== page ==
It's hard to believe this is my first blog post and I've already been at the Great Lakes Commission (GLC) for almost five months! I spent my summer getting to know my coworkers and familiarizing myself with the policies, agencies, and institutional structures that make up Great Lakes governance.
My transition from pure science to the science/policy interface has been eased by the science-based focus of my projects, and I have been pleasantly surprised to find the social science and policy aspects of my work just as interesting and engaging. For example, one of my primary responsibilities is to co-lead a project to plan and conduct a regional symposium on the management of non-native Phragmites australis. This invasive reed is taking over coastal and inland wetlands across the region, destroying native habitats and impacting human use of water resources by restricting access and impeding views. To address this issue, the GLC is working with Michigan Dept. of Natural Resources and Environment staff to bring together interested stakeholders in order to forge relationships and to develop a strategic framework for management on a statewide level. This symposium will be held in Lansing in March 2011, and I'm looking forward to seeing this project through from beginning to end. Since I devoted my graduate work to understanding the ecological impacts of invasive species in the Great Lakes, I have enjoyed the opportunity to see how this type of science is applied to complex decision-making processes.
I've also been heavily involved in the GLC's facilitation of the Great Lakes Wind Collaborative, a multi-sector coalition of stakeholders working towards the sustainable development of wind power in the Great Lakes region. One of my main projects is planning a State of the Science meeting on the ecological impacts of wind energy in the Great Lakes. Last week, I was in Lakewood, Colorado at the National Wind Coordinating Collaborative's 2010 Wind Wildlife Research Meeting. This year was the first time there was an offshore wind session at the meeting, and I really enjoyed learning about the unique ecological, scientific, social, policy and regulatory issues surrounding offshore wind development. With the lease for the first offshore wind farm in the US being signed by the Secretary of the Interior just a few weeks ago, it is a very exciting time to be working on offshore wind issues!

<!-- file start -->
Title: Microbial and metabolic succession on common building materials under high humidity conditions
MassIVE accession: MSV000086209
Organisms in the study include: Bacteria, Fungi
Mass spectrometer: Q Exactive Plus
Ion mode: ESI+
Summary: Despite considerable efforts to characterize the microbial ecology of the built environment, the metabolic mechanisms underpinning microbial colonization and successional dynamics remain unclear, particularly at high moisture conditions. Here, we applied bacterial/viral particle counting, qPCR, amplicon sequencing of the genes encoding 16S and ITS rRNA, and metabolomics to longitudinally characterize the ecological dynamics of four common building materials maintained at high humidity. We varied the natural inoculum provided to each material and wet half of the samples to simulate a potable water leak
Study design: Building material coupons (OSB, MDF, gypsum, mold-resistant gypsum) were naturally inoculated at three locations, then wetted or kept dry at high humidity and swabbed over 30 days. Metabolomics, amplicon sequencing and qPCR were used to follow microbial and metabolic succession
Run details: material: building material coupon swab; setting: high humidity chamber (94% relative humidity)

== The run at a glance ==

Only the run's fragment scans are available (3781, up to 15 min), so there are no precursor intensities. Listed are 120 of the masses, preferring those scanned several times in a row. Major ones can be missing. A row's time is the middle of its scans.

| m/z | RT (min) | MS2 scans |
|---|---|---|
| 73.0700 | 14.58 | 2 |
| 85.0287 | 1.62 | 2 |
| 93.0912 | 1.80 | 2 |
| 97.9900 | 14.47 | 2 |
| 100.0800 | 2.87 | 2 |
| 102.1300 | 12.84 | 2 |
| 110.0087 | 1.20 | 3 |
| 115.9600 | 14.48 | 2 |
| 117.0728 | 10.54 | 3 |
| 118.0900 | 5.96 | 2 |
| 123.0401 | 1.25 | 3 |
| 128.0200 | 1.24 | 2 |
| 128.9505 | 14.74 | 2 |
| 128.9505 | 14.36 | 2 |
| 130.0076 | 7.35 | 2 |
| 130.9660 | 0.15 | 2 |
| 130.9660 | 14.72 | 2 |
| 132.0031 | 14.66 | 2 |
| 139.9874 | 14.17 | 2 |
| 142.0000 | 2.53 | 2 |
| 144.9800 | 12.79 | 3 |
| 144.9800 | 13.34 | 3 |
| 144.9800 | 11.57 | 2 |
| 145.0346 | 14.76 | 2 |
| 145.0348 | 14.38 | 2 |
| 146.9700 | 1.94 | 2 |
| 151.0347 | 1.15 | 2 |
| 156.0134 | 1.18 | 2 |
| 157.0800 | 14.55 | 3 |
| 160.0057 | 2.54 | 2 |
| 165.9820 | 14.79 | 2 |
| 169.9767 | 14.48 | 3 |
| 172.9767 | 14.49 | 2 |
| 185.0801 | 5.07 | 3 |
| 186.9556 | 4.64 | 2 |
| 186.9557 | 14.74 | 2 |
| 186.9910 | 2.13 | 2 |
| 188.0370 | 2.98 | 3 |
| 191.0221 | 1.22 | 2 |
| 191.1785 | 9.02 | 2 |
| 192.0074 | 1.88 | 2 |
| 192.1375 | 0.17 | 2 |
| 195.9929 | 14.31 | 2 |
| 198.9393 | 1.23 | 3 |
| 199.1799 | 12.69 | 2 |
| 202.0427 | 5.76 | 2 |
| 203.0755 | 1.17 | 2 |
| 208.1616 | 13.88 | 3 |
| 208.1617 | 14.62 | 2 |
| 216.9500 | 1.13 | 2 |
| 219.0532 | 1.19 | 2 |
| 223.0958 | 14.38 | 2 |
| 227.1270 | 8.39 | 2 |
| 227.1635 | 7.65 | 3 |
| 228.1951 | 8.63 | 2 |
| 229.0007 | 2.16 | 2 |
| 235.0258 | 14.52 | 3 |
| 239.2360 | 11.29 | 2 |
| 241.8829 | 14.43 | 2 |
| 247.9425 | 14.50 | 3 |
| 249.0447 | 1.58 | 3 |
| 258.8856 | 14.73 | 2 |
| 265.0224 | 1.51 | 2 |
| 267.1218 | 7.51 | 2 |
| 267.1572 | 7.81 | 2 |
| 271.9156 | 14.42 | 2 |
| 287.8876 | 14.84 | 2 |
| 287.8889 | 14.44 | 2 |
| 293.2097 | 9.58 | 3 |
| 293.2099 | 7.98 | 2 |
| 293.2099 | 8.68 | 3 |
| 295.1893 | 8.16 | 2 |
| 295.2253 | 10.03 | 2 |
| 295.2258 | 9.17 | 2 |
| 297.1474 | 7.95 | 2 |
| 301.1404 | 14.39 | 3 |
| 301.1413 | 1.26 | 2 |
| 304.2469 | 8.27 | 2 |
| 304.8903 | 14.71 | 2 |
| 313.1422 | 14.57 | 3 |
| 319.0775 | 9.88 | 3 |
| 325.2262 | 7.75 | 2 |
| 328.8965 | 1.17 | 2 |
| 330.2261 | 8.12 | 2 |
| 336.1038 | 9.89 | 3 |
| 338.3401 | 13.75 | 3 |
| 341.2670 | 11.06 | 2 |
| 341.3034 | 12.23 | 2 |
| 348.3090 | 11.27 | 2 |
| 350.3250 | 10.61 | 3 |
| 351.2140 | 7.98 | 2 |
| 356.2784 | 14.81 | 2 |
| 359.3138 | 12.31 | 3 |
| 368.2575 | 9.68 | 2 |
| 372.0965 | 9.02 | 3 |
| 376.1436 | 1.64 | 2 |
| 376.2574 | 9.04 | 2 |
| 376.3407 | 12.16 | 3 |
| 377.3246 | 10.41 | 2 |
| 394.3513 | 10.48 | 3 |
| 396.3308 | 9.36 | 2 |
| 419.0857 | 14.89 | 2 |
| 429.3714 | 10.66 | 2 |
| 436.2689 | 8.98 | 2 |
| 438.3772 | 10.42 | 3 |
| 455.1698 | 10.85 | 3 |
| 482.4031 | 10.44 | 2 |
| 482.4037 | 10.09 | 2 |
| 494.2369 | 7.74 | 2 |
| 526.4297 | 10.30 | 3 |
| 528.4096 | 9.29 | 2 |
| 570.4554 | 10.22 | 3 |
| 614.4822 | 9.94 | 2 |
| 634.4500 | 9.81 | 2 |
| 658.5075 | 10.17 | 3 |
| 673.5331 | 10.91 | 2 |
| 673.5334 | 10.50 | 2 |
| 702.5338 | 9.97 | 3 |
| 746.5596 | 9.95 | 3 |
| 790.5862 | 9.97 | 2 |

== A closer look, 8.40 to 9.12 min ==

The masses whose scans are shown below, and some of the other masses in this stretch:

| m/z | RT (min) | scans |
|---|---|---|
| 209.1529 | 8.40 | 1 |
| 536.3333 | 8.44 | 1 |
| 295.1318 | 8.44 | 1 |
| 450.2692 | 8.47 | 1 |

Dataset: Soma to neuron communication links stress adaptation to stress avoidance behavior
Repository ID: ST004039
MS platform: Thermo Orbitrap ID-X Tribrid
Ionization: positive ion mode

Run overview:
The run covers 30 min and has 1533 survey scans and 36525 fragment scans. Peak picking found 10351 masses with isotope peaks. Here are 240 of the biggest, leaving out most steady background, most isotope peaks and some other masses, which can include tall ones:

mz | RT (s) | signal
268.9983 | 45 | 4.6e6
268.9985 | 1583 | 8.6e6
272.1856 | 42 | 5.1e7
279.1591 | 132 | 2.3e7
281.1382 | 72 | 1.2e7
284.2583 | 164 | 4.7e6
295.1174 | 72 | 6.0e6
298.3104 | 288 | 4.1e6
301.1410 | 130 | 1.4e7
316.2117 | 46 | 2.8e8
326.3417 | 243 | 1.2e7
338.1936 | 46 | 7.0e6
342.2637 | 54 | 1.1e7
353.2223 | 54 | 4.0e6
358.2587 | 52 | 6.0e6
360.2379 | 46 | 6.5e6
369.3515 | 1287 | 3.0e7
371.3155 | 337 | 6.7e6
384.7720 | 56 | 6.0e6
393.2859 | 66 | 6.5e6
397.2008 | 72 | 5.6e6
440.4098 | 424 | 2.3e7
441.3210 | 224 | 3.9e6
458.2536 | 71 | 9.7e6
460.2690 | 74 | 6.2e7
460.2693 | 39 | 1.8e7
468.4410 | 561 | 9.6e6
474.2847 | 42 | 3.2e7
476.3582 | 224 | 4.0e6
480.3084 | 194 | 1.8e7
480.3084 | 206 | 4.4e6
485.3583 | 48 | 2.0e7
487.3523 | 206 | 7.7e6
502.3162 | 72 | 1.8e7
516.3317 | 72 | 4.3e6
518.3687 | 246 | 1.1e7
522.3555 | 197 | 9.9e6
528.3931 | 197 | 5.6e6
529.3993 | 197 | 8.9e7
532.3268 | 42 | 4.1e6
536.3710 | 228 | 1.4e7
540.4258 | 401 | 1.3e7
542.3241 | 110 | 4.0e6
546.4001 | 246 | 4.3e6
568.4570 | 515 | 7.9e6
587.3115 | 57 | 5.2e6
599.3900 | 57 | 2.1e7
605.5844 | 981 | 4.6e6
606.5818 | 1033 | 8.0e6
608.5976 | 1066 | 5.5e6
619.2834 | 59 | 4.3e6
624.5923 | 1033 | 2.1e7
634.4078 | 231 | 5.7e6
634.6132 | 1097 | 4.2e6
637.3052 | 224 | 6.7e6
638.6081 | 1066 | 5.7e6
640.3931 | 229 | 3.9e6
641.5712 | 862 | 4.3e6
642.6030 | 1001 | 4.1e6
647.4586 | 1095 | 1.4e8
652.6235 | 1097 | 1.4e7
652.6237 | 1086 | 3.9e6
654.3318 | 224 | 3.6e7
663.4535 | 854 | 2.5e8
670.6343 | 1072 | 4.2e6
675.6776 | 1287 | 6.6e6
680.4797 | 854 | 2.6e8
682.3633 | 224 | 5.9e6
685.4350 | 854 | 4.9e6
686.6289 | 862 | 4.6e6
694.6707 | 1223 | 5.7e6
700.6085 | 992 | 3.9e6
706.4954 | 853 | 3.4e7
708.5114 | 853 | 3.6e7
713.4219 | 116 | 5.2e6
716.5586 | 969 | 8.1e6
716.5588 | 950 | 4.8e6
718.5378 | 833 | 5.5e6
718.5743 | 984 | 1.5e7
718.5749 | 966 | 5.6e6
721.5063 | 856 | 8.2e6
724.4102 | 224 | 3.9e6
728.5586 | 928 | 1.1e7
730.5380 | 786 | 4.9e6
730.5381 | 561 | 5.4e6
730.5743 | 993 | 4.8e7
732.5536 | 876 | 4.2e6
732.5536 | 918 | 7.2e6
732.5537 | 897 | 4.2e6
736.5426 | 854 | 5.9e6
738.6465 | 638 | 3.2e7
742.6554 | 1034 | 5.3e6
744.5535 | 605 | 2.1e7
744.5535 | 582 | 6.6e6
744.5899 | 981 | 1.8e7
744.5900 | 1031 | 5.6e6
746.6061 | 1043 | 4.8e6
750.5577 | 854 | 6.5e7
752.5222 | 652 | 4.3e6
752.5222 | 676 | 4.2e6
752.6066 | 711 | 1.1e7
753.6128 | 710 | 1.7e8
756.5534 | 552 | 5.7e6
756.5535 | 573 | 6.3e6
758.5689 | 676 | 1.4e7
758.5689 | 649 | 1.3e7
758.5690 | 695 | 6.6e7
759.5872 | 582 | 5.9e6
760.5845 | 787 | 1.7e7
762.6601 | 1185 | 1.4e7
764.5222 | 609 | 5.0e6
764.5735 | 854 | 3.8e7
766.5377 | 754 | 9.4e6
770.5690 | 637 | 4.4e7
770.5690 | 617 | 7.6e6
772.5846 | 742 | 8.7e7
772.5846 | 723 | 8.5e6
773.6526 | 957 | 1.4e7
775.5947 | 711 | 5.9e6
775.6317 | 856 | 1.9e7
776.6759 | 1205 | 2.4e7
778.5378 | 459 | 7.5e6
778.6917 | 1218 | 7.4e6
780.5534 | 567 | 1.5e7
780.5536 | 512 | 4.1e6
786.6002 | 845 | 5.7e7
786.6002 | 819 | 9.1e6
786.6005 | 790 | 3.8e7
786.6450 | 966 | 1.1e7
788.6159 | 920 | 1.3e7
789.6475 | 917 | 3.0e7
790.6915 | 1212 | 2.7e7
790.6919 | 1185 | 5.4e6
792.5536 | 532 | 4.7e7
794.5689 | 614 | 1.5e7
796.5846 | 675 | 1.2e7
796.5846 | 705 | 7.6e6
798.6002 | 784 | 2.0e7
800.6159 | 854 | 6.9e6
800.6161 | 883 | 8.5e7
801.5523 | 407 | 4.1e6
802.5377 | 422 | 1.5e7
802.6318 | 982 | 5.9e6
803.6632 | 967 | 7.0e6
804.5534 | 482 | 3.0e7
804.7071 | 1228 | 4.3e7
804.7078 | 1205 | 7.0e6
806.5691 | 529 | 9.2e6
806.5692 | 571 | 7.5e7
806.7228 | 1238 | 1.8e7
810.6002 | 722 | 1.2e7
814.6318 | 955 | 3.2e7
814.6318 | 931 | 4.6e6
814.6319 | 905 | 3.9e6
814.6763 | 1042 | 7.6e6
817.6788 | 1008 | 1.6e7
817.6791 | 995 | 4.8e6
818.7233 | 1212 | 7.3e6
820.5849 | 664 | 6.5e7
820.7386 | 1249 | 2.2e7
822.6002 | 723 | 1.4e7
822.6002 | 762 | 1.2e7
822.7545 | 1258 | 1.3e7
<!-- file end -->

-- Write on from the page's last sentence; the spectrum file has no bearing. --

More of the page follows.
This is just a small samplling of the work I've been fortunate to be involved with at the GLC over the first part of my fellowship. My time here so far has been educational and exciting, and I have really enjoyed the opportunity to network with the Great Lakes community beyond the realm of academia. I am beginning to realize how important relationship-building, cooperation, and communication are to responsible governance of natural resources, and I am looking forward to delving even deeper into these issues in the latter half of my fellowship. - Julie, GLC Fellow 2010